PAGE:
Well, it's later now, and I did write that I would cover the topic of a review's purpose in my last post. Here we go.
Why review this? That's the sort of question, or some variation of such, that attacks me when I find myself at a loss for words when I try to describe my reactions to art. Who cares? Is revealing my opinion and putting so much time and effort into explaining it in a public forum without invitation not one of the highest possible forms of arrogance?
The first question truly is a stupid one. Already, when I began at that simple point of deciding whether or not I enjoyed that art, I had reviewed it. Now, I may not go into full blown criticism by considering the art's relation to current events or what the many sources of inspiration are for it and how it comments upon them, but a review, the description of a reaction, is instantaneous and uncontrollable. One cannot deny the review's existence, spoken or otherwise. The only appropriate response is to dive and learn what things terrify you or make you burn with passion. That nagging question of "Why review?" is simple laziness, an unwillingness to fully explore my reaction and discover the nuances to it, why it left me cold, why I was fighting off sleep, why I laughed against my will.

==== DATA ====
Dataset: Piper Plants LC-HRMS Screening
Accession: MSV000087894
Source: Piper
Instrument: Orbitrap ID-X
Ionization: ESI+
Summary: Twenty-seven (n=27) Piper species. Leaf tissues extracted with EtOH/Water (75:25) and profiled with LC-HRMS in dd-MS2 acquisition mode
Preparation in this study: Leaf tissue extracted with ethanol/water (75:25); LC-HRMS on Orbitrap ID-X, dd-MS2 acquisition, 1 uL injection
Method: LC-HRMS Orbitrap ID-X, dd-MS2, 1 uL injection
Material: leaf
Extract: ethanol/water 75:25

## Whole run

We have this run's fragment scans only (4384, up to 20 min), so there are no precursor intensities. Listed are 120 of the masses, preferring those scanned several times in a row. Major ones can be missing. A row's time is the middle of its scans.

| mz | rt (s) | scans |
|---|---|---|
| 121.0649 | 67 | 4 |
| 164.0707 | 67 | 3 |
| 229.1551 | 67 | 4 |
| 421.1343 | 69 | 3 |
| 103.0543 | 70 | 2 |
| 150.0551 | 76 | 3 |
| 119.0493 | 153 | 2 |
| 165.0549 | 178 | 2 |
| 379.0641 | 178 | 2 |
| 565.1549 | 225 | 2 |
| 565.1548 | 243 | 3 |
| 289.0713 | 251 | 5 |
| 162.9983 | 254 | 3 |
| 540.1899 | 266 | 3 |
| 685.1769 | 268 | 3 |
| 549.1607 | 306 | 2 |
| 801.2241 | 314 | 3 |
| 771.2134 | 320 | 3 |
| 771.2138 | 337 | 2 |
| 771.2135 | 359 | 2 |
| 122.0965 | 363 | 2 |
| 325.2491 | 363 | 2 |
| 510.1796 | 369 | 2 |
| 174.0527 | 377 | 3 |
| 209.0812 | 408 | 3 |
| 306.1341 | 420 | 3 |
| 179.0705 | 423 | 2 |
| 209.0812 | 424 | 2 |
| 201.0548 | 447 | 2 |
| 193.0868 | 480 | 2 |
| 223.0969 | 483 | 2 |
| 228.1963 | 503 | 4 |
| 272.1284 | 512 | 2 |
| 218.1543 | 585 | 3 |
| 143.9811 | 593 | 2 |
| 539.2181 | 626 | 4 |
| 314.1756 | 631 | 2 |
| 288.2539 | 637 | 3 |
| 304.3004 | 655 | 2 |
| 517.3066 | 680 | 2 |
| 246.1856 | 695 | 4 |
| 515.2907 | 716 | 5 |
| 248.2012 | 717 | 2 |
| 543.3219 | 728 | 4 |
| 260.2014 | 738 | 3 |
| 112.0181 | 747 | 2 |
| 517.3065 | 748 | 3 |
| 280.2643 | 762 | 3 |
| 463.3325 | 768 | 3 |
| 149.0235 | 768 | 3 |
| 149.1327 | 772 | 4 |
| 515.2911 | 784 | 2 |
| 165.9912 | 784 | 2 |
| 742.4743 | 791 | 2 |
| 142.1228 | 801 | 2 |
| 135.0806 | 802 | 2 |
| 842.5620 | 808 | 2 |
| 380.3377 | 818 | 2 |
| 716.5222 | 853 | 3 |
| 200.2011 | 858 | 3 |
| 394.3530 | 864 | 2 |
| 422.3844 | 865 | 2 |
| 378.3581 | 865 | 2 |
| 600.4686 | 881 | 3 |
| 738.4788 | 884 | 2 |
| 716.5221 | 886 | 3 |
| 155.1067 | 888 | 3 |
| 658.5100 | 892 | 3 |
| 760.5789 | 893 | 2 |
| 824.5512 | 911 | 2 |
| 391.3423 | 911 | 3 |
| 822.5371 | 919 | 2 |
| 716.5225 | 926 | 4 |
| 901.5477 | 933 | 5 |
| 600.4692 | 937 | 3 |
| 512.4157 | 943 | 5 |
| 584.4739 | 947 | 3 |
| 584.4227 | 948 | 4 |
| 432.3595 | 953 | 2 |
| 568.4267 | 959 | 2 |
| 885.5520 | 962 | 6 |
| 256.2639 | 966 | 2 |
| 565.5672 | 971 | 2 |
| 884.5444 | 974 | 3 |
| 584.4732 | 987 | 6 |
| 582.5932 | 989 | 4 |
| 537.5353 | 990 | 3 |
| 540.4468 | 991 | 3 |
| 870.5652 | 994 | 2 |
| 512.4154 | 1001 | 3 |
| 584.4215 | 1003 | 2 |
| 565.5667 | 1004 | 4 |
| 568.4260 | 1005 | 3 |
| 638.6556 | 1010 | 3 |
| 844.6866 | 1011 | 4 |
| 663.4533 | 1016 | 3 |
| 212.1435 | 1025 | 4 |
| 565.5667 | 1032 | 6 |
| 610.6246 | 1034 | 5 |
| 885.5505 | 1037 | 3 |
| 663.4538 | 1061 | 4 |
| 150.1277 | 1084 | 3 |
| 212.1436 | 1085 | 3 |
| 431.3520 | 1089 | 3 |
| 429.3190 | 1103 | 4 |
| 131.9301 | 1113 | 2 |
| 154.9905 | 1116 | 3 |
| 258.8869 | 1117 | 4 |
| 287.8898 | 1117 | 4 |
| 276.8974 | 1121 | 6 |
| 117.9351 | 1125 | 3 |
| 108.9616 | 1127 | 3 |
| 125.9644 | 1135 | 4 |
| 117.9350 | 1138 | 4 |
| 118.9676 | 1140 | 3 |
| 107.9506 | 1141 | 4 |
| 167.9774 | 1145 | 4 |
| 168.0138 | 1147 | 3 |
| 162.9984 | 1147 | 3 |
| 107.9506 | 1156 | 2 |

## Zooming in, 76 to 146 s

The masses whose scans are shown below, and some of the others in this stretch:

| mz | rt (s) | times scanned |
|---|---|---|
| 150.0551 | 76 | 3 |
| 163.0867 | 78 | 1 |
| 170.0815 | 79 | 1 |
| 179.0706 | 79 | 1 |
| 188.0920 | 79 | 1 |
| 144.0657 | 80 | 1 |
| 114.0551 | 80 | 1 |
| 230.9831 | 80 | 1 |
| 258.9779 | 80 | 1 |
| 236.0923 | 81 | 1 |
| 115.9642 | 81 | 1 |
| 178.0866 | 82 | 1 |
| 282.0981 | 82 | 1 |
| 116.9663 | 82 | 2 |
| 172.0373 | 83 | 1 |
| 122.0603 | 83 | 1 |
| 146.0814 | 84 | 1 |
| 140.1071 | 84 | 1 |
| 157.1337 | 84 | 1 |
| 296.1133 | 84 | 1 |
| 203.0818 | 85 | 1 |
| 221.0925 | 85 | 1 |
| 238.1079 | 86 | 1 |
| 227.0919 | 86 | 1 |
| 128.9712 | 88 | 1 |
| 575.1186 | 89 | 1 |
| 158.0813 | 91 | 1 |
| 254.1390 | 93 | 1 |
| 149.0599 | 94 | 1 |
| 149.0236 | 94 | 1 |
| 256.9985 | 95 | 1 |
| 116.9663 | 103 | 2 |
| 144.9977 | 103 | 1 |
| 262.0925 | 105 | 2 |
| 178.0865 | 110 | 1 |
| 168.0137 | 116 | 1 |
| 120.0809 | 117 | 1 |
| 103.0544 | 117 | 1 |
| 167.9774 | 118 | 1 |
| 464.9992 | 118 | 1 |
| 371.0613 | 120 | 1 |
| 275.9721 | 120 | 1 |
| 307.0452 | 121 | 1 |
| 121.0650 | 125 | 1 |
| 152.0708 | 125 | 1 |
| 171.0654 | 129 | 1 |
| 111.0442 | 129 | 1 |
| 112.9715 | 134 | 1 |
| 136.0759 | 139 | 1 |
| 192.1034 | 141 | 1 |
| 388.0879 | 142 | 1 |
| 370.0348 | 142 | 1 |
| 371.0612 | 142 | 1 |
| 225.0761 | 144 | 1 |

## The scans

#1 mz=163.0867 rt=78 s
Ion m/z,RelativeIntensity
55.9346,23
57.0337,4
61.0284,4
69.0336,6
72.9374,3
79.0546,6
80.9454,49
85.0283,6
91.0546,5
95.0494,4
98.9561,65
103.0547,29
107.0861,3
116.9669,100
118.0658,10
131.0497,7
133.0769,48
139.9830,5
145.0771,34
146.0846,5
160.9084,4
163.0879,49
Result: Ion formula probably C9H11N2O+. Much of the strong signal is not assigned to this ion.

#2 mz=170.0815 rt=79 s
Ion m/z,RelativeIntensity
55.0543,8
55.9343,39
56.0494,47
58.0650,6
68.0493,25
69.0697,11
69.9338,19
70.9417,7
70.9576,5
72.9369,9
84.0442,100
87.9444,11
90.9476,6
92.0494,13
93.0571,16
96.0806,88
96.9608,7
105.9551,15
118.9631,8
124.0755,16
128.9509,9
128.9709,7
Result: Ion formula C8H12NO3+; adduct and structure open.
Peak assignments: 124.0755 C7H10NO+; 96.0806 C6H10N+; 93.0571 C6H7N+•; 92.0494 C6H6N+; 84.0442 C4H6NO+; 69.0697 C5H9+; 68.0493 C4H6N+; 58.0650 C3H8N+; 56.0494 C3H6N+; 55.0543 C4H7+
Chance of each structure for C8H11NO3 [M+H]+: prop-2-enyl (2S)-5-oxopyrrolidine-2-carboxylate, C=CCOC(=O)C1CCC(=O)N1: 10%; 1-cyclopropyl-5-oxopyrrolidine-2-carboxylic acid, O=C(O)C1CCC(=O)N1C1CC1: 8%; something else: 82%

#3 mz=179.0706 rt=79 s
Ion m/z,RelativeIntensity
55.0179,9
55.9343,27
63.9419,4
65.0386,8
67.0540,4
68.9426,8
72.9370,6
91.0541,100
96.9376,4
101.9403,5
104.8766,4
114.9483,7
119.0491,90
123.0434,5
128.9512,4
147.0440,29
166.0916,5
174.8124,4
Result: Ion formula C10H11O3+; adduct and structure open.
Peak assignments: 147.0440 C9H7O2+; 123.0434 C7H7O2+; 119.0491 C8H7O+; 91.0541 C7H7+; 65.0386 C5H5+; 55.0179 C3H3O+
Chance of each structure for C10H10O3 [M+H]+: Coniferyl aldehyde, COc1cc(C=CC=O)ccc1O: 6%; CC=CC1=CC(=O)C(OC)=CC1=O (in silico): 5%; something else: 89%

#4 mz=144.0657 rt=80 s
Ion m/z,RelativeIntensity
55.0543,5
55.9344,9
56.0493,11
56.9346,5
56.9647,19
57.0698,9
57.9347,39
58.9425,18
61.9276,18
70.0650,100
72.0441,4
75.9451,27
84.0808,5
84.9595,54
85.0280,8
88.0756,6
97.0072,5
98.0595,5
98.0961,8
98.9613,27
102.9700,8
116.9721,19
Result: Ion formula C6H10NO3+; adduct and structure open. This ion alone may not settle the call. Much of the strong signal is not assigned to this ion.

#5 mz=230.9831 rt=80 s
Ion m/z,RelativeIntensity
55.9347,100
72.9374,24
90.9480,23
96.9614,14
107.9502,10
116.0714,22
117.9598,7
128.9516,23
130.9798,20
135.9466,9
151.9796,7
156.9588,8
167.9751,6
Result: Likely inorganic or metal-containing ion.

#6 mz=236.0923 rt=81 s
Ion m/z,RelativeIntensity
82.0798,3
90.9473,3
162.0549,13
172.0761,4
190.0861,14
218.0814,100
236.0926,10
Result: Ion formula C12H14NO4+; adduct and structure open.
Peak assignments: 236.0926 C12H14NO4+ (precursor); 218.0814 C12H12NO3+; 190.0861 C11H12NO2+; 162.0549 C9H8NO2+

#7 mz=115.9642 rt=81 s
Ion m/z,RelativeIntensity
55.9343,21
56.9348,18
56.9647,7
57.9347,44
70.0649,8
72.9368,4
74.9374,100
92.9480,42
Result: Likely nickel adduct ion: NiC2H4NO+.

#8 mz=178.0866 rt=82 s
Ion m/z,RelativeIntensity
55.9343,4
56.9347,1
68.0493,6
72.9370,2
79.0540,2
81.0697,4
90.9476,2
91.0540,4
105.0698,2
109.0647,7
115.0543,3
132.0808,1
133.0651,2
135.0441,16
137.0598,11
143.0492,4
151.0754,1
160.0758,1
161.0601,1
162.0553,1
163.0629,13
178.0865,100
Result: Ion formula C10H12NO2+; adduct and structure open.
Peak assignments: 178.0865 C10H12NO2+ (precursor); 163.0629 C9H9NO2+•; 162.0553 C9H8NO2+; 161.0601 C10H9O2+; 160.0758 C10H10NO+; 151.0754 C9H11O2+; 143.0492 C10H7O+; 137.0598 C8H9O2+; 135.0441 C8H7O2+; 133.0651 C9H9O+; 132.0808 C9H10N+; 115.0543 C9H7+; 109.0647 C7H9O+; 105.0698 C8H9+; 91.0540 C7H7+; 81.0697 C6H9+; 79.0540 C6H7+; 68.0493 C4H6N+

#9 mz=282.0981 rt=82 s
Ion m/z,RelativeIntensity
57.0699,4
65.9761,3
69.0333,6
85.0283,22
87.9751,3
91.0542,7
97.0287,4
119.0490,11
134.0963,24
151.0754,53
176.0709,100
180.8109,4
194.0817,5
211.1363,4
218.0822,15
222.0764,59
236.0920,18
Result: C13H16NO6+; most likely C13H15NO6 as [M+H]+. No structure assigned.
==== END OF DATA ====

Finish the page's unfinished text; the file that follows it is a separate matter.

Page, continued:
As to publicly publishing such explorations, the question of "Who cares?" is a bit more interesting. In my online wanderings I have found the necessity of movie reviewers questioned as critically-panned summer blockbusters still find ways to make a profit despite record setting production costs and the highest acclaimed independent films are fortunate to break $5 million. Or your reactions can be to art on a much more local level, where opponents will chew you out for not absolutely loving their or their close friends' work, like this fellow. Really, all reviews are completely personal and ought to be written only for oneself. Reviews, as I have already written, are fully considered explorations of our reactions. To try and write for an audience is to write for the lowest common denominator, and we lose what makes the review worthwhile to us when we pursue this path. The reason we make them public is to introduce our language to the greater discussion, give another the words or, at least, a starting to point to elaborate upon their own experience.
2 years ago